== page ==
In September the EU Special Representative for EUFOR, Ambassador Torben Brylle of Denmark, reaffirmed during a midterm briefing on the mission that its mandate would not be extended in the absence of a follow-on UN mission. EUFOR Operation Commander General Patrick Nash said that 1 June was the deadline for the complete withdrawal of EUFOR.

The Secretary-General’s 12 September report on post-EUFOR arrangements recommended an enhanced MINURCAT mandate, including a 6000 strong military force to take over from EUFOR on 15 March. The military force would operate within an expanded area of operations and would include a military air component of 18 helicopters and an armed aerial reconnaissance unit. In addition to 6,000 troops, the report recommended an “over the horizon” (i.e. not necessarily located within Chad) battalion group to deploy expeditiously should the security situation become unmanageable by UN forces. The report suggests a limited extension of EUFOR may be necessary to cover the period of generation of the recommended forces. The estimated cost for the full deployment of the above elements (excluding the “over the horizon” battalion group) for a 12-month period is $615.2 million.

According to the Secretary-General, the expansion of MINURCAT to include a military component would be effective only if it were also mandated to address underlying causes of insecurity. He recommended MINURCAT’s mandate include protection of civilians at risk, as well as a good offices mandate to support conflict resolution initiatives and justice and accountability mechanisms.

In early September, the World Bank withdrew its support to Chad for the Chad-Cameroon Petroleum Development and Pipeline Project after the government reneged on its commitment to allocate 80 percent of oil revenue to finance development projects tackling poverty, improving governance and assisting displaced persons. The $4 billion initiative was reportedly the largest single international investment in sub-Saharan Africa. Chad is expected to earn $1.4 billion in oil revenues this year.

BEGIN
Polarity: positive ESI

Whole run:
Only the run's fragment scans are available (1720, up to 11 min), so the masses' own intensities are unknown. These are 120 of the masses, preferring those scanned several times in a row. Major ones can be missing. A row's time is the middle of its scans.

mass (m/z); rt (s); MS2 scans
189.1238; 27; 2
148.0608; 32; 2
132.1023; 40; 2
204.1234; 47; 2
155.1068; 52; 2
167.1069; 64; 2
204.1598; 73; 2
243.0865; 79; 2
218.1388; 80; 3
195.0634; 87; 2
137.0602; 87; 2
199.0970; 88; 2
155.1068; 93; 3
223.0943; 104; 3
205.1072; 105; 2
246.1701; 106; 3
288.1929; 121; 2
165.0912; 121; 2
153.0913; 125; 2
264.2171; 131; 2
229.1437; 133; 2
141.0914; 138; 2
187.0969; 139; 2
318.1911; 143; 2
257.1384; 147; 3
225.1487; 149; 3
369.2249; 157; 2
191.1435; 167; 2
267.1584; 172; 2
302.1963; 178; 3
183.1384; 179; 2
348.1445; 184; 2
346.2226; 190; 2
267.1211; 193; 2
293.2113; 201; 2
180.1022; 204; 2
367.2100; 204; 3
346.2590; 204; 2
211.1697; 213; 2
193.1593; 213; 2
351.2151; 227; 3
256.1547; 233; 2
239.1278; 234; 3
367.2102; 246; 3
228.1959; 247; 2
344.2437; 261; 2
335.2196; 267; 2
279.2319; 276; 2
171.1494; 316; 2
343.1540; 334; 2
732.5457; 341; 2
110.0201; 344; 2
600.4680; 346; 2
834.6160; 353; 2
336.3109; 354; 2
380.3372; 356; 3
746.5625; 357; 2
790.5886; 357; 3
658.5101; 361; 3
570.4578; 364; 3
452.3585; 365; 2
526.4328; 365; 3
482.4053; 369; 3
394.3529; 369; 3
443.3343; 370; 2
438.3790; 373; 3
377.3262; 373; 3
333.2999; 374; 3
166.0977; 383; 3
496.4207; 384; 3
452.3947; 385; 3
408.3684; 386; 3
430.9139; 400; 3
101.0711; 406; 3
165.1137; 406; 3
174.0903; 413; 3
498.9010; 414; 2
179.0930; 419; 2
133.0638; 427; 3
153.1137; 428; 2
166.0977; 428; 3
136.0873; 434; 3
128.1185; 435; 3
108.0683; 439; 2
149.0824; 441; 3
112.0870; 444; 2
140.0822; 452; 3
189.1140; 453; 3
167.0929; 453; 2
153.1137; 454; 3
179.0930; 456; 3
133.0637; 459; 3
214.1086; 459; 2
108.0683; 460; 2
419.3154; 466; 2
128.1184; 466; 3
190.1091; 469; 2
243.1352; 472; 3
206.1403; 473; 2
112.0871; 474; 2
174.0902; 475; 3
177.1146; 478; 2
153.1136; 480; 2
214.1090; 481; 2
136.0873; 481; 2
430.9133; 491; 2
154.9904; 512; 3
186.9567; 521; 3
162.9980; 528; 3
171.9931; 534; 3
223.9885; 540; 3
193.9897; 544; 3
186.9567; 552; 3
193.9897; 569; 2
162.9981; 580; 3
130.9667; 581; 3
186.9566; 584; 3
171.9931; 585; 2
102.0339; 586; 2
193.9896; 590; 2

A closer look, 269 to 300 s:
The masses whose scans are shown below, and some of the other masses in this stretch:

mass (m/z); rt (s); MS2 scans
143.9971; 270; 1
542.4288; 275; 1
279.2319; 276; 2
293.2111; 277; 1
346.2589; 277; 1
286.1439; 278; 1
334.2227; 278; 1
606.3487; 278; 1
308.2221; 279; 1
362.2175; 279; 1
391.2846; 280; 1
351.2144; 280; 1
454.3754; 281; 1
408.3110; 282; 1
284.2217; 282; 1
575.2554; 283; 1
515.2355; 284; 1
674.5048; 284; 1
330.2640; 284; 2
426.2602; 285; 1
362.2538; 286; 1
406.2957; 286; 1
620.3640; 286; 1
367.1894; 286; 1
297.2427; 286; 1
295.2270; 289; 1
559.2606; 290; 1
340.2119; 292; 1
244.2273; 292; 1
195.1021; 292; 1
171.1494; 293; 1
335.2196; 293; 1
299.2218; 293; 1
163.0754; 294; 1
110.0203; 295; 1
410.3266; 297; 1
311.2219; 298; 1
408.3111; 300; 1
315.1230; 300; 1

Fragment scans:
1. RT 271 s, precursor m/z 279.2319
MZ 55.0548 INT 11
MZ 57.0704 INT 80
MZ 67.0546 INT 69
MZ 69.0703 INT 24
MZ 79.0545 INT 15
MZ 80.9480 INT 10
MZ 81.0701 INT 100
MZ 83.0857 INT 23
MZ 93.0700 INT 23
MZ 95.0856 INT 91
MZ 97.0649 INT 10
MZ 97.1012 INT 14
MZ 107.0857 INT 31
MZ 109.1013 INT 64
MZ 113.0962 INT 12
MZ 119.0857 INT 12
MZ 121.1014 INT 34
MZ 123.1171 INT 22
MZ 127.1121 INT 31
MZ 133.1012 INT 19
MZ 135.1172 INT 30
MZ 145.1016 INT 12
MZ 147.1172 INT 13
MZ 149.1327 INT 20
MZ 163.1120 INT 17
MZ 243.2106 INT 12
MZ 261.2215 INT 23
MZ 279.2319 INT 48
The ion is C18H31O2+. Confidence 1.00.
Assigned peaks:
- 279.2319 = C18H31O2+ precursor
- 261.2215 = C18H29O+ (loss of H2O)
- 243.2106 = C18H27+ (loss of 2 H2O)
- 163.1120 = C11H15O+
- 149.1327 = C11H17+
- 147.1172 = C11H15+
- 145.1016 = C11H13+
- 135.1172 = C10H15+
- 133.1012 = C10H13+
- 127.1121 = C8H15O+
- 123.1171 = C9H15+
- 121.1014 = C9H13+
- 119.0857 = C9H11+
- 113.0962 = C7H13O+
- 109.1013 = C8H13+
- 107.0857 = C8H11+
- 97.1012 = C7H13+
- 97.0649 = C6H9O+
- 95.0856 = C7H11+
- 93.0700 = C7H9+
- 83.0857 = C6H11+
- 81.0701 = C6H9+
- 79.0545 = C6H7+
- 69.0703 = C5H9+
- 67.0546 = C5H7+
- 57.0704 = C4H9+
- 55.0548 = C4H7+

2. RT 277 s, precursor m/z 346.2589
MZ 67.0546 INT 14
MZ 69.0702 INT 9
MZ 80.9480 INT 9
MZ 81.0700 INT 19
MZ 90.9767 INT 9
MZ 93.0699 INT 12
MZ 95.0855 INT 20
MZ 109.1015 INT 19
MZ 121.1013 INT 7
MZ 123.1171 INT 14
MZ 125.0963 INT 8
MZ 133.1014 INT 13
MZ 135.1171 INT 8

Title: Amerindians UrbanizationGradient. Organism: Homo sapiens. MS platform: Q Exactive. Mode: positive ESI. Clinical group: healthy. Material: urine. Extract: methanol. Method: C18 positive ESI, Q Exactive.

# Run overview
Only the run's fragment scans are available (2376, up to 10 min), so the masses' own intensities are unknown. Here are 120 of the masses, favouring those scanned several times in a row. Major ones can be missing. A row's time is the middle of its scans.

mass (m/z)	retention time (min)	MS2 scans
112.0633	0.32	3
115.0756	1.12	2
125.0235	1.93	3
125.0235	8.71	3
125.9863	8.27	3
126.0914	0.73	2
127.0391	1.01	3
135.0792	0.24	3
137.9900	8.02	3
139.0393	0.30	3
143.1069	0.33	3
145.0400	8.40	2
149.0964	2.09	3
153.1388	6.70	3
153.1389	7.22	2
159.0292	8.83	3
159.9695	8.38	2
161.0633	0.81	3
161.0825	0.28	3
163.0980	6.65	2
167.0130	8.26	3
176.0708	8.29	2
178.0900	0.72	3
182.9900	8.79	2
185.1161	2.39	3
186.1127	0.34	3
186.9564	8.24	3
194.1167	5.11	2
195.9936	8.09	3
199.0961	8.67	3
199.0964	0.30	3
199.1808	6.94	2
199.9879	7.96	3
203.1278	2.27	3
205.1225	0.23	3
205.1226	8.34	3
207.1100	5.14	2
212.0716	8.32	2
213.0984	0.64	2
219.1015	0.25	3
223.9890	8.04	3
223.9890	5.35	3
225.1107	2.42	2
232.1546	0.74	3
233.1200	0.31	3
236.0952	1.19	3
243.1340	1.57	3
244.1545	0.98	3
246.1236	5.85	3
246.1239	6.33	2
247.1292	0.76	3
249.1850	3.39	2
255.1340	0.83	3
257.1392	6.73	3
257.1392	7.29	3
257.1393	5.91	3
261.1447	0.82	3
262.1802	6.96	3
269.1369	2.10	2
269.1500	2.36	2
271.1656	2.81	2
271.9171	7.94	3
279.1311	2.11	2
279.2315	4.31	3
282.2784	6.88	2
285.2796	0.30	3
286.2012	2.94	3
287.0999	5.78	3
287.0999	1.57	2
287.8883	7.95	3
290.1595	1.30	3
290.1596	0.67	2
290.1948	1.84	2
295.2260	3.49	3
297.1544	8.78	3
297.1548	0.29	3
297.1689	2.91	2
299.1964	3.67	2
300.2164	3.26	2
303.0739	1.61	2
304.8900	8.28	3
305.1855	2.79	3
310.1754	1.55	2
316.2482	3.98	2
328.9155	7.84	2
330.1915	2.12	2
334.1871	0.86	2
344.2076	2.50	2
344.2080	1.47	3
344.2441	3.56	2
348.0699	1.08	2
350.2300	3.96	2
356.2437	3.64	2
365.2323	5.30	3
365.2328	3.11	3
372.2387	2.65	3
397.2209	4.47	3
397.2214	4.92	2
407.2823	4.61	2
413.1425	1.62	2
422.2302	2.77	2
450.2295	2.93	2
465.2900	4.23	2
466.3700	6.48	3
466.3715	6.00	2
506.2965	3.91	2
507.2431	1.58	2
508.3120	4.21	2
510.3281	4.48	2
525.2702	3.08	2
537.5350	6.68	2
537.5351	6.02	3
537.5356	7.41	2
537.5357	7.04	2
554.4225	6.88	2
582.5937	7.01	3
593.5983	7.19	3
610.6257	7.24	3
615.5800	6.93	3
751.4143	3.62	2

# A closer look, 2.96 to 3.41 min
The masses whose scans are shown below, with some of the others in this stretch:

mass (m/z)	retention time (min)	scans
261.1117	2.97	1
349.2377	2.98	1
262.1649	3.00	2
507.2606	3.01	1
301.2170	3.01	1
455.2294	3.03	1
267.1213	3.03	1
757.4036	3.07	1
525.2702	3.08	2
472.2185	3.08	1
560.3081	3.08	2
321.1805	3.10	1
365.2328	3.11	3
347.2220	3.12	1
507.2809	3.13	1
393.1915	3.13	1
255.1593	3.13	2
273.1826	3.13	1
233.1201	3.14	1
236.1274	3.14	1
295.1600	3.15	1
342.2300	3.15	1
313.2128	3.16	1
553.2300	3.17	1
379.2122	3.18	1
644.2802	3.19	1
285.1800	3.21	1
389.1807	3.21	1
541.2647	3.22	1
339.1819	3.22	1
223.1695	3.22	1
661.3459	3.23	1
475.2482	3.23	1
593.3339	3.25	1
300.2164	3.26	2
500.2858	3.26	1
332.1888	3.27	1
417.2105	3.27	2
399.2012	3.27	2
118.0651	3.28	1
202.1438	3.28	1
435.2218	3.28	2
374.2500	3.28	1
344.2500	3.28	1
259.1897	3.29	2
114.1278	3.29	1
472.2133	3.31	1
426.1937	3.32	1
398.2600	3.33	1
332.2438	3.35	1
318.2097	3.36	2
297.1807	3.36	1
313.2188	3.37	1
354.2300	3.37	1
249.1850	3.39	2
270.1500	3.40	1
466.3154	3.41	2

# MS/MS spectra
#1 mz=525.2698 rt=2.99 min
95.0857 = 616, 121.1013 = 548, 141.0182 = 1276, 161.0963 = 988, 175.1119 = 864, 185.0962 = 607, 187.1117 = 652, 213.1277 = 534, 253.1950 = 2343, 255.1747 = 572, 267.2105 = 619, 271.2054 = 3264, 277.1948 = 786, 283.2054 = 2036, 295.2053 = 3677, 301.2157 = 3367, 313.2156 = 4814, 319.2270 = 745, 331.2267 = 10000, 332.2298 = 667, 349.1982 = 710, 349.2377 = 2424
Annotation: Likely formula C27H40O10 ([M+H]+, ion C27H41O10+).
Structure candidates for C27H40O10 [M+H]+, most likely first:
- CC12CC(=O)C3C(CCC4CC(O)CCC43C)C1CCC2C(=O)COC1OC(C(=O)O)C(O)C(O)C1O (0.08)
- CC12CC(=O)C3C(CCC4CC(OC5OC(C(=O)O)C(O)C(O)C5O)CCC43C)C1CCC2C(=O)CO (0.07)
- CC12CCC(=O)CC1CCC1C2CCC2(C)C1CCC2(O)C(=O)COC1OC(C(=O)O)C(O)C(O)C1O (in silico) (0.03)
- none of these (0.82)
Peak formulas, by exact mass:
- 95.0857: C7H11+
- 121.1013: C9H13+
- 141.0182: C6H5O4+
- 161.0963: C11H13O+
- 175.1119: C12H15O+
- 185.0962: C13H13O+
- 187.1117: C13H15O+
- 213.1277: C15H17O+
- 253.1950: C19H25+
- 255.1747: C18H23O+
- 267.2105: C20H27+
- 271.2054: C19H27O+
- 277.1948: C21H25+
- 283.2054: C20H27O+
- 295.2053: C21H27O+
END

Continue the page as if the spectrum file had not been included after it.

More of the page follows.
Options
The key option for the Council is to begin work on the Secretary-General’s proposals for the follow-on UN military force in Chad and options on the proposed military component in CAR, with a view to adopting a resolution by 15 December.

A second option is expanding MINURCAT’s political mandate, but Chad remains reluctant about this. The Council may therefore consider the option of:

  • a coherent long-term strategy on how to address political reconciliation and reform issues with the Chadian government and linking MINURCAT’s future role in this regard;
  • language acknowledging that the fragile situation in Chad and threats to civilians are not only due to the conflict in Darfur, and expressing concern at the lack of progress by the Chadian government in addressing, inside Chad, the root causes of the conflict;
  • demanding real progress in implementing the 13 August and Sirte Agreements (the 13 August Agreement, signed in 2007 by the government and political opposition, focused on electoral reforms; the Sirte Agreement, signed on 25 October 2007 by the government and main armed opposition groups in eastern Chad, agreed to a ceasefire and participation of rebels in state institutions); and
  • encouraging regional actors to play a more proactive role in reenergising talks between the Chadian government and rebels, and perhaps requesting updates from these regional players in future Council debates.

Another option is to take steps to encourage better relations between Chad and Sudan. Including:

  • appointing a regional mediator respected by both parties dedicated to reinvigorating the Dakar Agreement and to working with the two governments and key stakeholders to move the peace process forward;
  • extending the mandate of the Special Representative of the Secretary-General to include a more direct role in facilitating Chad/Sudan relations; and
  • altering the mandates of MINURCAT and UNAMID to include police monitors to work with the proposed border-monitoring force between Chad and Sudan or, in the event this force never materialises, to monitor the border themselves.

Key Issues
Given that the Secretary-General has recommended a follow-on force with more troops and an expanded area of operation, the key issue for the Council is whether there is, indeed, justification for additional elements at this time. This raises a number of related issues including: